LOXO-292 demonstrates ‘robust’ efficacy against RET-altered tumors
medwireNews: The selective RET inhibitor LOXO-292 has activity against tumors harboring a range of RET alterations, according to findings from the first-in-human LIBRETTO-001 trial.
Of the 82 participants enrolled in the dose-escalation part of the phase I study, 60% had RET fusion-positive cancers (most commonly non-small-cell lung cancer [NSCLC]), 35% had medullary thyroid cancer (MTC) with RET mutations, and the remaining 5% had other tumor types.
As reported at the ASCO Annual Meeting 2018 in Chicago, Illinois, USA, treatment with LOXO-292 at doses ranging from 20 mg/day to 240 mg twice daily was well tolerated. The only treatment-emergent toxicities observed in at least 10% of patients were fatigue, diarrhea, constipation, dry mouth, nausea, and dyspnea; the majority were grade 1 or 2 in severity and considered unrelated to LOXO-292.
Only two adverse events of grade 3 – one case each of tumor lysis syndrome and elevated alanine aminotransferase – were attributed to LOXO-292, and the maximum tolerated dose was not reached, said presenter Alexander Drilon (Memorial Sloan Kettering Cancer Center, New York, USA).
He noted that the favorable toxicity profile of LOXO-292 was “consistent with its high preclinical selectivity for RET,” and in contrast to the “significant off target liabilities of prior multikinase inhibitor therapy” used in patients with these alterations.
The RET inhibitor also showed promising efficacy. An overall response rate (ORR) was achieved by 77% of the 39 evaluable patients with RET fusion-positive cancers, with a rate of 77% in patients with NSCLC and 78% in those with other tumor types (thyroid and pancreatic cancer).
Among the 22 evaluable participants with RET mutation-positive MTC, the ORR was 45%, while none of the three evaluable patients lacking RET alterations had a response.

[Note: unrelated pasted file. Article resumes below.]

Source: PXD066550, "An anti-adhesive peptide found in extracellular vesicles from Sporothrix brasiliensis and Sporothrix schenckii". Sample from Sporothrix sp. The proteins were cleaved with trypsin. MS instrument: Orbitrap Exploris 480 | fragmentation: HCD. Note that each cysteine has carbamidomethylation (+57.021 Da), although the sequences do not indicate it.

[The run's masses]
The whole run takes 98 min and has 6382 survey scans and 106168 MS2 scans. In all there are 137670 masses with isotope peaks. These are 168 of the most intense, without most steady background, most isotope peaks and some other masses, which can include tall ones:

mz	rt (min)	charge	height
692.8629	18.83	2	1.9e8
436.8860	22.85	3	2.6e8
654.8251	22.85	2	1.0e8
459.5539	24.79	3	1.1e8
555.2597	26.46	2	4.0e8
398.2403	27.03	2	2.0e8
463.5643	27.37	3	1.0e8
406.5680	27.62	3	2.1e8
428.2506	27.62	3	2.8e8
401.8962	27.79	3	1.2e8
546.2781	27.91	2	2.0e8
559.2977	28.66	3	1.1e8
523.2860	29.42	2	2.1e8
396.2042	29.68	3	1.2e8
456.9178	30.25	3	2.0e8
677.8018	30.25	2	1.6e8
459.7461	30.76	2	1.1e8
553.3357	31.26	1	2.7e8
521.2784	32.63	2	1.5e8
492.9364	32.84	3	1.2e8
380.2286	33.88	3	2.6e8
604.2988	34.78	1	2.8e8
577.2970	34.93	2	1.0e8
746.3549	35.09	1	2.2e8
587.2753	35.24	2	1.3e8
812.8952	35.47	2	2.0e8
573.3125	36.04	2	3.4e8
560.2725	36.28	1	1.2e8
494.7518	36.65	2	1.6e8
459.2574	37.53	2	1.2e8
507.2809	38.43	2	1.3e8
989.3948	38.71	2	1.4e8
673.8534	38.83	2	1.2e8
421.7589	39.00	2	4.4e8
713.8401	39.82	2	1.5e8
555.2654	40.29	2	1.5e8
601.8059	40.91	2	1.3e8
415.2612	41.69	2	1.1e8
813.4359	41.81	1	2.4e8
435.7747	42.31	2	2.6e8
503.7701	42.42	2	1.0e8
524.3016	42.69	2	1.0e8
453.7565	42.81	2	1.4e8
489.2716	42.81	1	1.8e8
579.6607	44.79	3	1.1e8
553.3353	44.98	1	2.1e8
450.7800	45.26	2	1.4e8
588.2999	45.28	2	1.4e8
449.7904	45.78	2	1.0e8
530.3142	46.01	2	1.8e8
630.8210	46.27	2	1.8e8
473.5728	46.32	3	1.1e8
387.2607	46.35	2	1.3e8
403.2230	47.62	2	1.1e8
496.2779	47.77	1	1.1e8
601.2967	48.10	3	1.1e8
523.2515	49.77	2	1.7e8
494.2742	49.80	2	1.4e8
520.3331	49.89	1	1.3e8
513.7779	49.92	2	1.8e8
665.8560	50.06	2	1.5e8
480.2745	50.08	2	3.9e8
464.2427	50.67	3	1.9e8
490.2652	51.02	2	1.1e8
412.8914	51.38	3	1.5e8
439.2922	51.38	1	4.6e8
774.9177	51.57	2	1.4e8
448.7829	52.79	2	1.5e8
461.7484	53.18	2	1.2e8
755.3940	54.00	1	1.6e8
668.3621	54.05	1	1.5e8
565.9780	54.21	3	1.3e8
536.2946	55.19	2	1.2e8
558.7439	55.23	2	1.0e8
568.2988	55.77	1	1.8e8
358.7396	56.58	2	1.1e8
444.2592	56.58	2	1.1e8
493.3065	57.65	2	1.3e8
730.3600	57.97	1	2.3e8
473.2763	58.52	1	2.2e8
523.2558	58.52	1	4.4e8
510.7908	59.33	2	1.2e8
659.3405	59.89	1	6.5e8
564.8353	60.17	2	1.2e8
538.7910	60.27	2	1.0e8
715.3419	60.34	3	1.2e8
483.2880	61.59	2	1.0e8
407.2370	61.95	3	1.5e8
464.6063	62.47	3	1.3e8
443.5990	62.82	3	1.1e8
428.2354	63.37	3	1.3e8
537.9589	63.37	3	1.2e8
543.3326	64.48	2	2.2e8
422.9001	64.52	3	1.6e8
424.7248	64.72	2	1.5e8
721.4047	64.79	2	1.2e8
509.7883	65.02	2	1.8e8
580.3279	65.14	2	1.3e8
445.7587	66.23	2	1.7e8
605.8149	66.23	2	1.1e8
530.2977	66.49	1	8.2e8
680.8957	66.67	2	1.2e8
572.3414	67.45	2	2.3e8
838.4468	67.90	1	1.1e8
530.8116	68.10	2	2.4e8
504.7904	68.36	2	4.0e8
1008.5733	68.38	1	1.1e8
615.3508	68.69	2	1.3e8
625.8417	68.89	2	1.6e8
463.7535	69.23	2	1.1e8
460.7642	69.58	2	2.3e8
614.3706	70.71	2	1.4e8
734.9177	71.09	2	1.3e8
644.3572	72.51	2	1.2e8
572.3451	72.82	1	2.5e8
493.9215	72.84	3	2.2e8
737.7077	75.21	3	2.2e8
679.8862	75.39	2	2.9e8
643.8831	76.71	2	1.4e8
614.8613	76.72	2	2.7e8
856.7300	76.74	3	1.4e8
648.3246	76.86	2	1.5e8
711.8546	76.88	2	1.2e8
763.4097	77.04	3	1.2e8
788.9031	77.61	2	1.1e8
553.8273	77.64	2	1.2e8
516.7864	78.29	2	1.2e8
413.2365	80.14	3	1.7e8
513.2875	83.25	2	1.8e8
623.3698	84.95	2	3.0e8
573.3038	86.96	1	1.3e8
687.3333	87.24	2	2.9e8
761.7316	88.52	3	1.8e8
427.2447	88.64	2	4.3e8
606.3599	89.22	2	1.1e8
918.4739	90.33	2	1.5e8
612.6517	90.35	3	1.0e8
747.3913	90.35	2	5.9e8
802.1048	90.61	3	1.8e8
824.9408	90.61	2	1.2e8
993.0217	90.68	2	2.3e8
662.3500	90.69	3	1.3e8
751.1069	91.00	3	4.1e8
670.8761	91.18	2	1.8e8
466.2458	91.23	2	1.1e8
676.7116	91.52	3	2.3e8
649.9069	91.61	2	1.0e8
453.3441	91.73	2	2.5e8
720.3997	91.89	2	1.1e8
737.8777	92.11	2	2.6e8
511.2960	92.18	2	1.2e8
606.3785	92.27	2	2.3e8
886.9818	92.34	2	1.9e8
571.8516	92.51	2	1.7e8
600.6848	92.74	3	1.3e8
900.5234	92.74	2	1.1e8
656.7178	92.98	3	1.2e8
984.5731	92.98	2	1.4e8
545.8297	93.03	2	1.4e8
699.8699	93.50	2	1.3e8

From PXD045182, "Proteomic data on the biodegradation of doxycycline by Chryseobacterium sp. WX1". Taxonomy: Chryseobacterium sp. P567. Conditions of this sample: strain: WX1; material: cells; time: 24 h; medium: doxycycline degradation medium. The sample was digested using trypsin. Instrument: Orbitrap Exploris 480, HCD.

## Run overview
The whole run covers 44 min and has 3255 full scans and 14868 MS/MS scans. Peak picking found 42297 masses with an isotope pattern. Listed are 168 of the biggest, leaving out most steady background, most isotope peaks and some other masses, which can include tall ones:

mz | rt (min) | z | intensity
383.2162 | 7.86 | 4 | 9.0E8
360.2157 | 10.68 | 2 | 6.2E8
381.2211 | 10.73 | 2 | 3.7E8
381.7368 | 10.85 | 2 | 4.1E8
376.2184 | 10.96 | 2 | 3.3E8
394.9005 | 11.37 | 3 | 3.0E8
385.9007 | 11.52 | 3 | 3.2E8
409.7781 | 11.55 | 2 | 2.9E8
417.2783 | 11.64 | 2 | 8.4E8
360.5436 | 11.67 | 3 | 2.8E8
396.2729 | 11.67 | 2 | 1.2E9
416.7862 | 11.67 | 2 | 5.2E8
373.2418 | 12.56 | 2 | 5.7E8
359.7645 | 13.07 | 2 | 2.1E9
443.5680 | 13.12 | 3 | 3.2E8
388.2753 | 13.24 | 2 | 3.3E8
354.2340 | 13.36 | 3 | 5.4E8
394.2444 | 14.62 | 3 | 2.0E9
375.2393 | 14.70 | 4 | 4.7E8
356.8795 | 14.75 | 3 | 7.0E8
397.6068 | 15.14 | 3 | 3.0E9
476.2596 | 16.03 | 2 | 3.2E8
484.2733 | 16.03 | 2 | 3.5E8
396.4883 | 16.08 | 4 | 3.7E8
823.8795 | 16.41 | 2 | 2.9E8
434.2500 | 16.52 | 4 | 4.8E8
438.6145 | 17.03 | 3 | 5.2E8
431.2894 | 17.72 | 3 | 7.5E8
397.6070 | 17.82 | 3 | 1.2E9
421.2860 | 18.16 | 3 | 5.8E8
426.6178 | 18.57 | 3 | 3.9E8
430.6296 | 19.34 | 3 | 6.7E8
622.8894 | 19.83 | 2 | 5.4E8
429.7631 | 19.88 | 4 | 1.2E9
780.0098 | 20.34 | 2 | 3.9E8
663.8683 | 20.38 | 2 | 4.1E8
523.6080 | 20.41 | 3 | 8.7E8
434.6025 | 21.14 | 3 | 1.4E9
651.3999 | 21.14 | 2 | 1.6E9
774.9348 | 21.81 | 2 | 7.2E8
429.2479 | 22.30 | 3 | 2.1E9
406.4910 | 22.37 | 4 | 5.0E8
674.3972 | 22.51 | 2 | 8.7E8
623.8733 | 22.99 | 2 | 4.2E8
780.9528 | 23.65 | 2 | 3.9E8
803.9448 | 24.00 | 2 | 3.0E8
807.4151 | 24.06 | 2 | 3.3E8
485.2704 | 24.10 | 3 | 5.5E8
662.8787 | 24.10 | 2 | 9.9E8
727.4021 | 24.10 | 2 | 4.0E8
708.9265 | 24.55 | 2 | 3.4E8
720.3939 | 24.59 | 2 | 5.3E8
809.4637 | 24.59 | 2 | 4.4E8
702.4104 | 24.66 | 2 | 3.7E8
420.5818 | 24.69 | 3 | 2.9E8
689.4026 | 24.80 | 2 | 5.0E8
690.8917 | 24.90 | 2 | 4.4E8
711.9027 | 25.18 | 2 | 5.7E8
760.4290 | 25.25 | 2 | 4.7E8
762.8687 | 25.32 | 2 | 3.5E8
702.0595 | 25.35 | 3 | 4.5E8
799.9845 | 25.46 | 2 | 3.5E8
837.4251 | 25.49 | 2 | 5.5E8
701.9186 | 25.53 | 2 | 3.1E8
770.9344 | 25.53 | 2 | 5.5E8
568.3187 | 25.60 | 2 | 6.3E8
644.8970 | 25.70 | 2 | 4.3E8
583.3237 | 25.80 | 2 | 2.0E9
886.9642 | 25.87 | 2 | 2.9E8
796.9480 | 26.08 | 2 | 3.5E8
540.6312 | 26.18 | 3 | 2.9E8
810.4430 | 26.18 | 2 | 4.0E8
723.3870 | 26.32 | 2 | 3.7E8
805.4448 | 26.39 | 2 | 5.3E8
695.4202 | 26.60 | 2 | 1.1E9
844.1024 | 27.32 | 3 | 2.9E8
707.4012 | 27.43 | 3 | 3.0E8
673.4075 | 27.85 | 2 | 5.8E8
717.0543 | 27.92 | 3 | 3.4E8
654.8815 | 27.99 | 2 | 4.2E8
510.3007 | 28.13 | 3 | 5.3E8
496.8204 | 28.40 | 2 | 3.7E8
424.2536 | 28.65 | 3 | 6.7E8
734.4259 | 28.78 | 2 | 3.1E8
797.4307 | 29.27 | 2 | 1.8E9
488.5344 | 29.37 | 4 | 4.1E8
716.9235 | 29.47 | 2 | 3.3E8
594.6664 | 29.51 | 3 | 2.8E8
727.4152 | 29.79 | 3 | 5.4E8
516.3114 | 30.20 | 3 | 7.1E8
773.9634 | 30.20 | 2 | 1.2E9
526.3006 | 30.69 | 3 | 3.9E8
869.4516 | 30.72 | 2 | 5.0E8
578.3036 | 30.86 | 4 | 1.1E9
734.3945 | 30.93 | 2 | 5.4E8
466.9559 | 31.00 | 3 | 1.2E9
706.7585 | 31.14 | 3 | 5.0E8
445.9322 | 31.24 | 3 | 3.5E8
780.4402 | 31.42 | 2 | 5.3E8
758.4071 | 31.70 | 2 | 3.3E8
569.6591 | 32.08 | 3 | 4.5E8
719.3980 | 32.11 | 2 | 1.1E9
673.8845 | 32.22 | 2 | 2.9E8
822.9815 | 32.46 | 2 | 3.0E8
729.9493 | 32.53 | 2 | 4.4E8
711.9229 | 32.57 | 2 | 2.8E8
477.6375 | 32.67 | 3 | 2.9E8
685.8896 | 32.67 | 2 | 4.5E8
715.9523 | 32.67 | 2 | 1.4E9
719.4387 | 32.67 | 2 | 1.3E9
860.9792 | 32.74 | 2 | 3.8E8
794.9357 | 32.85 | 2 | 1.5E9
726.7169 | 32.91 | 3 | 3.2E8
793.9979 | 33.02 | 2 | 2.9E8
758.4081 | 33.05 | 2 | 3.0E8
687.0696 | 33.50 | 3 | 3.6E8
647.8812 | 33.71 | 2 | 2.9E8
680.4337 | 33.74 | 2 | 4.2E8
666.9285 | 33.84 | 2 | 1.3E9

The responses were rapid, seen in most patients at the time of the first assessment post-baseline, and durable, with 91% of the participants harboring RET alterations continuing treatment at data cutoff, Drilon reported. Moreover, the anti-tumor activity appeared to be independent of the RET fusion partner, RET mutation, prior therapy, or starting dose, with responses observed even in patients given the lowest dose.
The presenting author summarized that “LOXO-292 demonstrated robust and durable anti-tumor efficacy in patients with RET fusion-positive cancers and RET-mutant MTCs,” adding that the dose-expansion part of the trial is currently recruiting patients with diverse RET-altered cancers.
Discussant Christine Lovly (Vanderbilt University Medical Center, Nashville, Tennessee, USA) described the findings as “very encouraging” and highlighted the lack of primary progressors in the trial, which she said “speaks to the potency of the drug.”
The commentator noted, however, that as the clinical development of selective RET inhibitors moves forward, some issues need to be addressed, such as the optimal sequencing of these drugs, the difference in response rates between patients with RET fusions and those with RET mutations, and the major mechanisms of acquired resistance to RET inhibitors.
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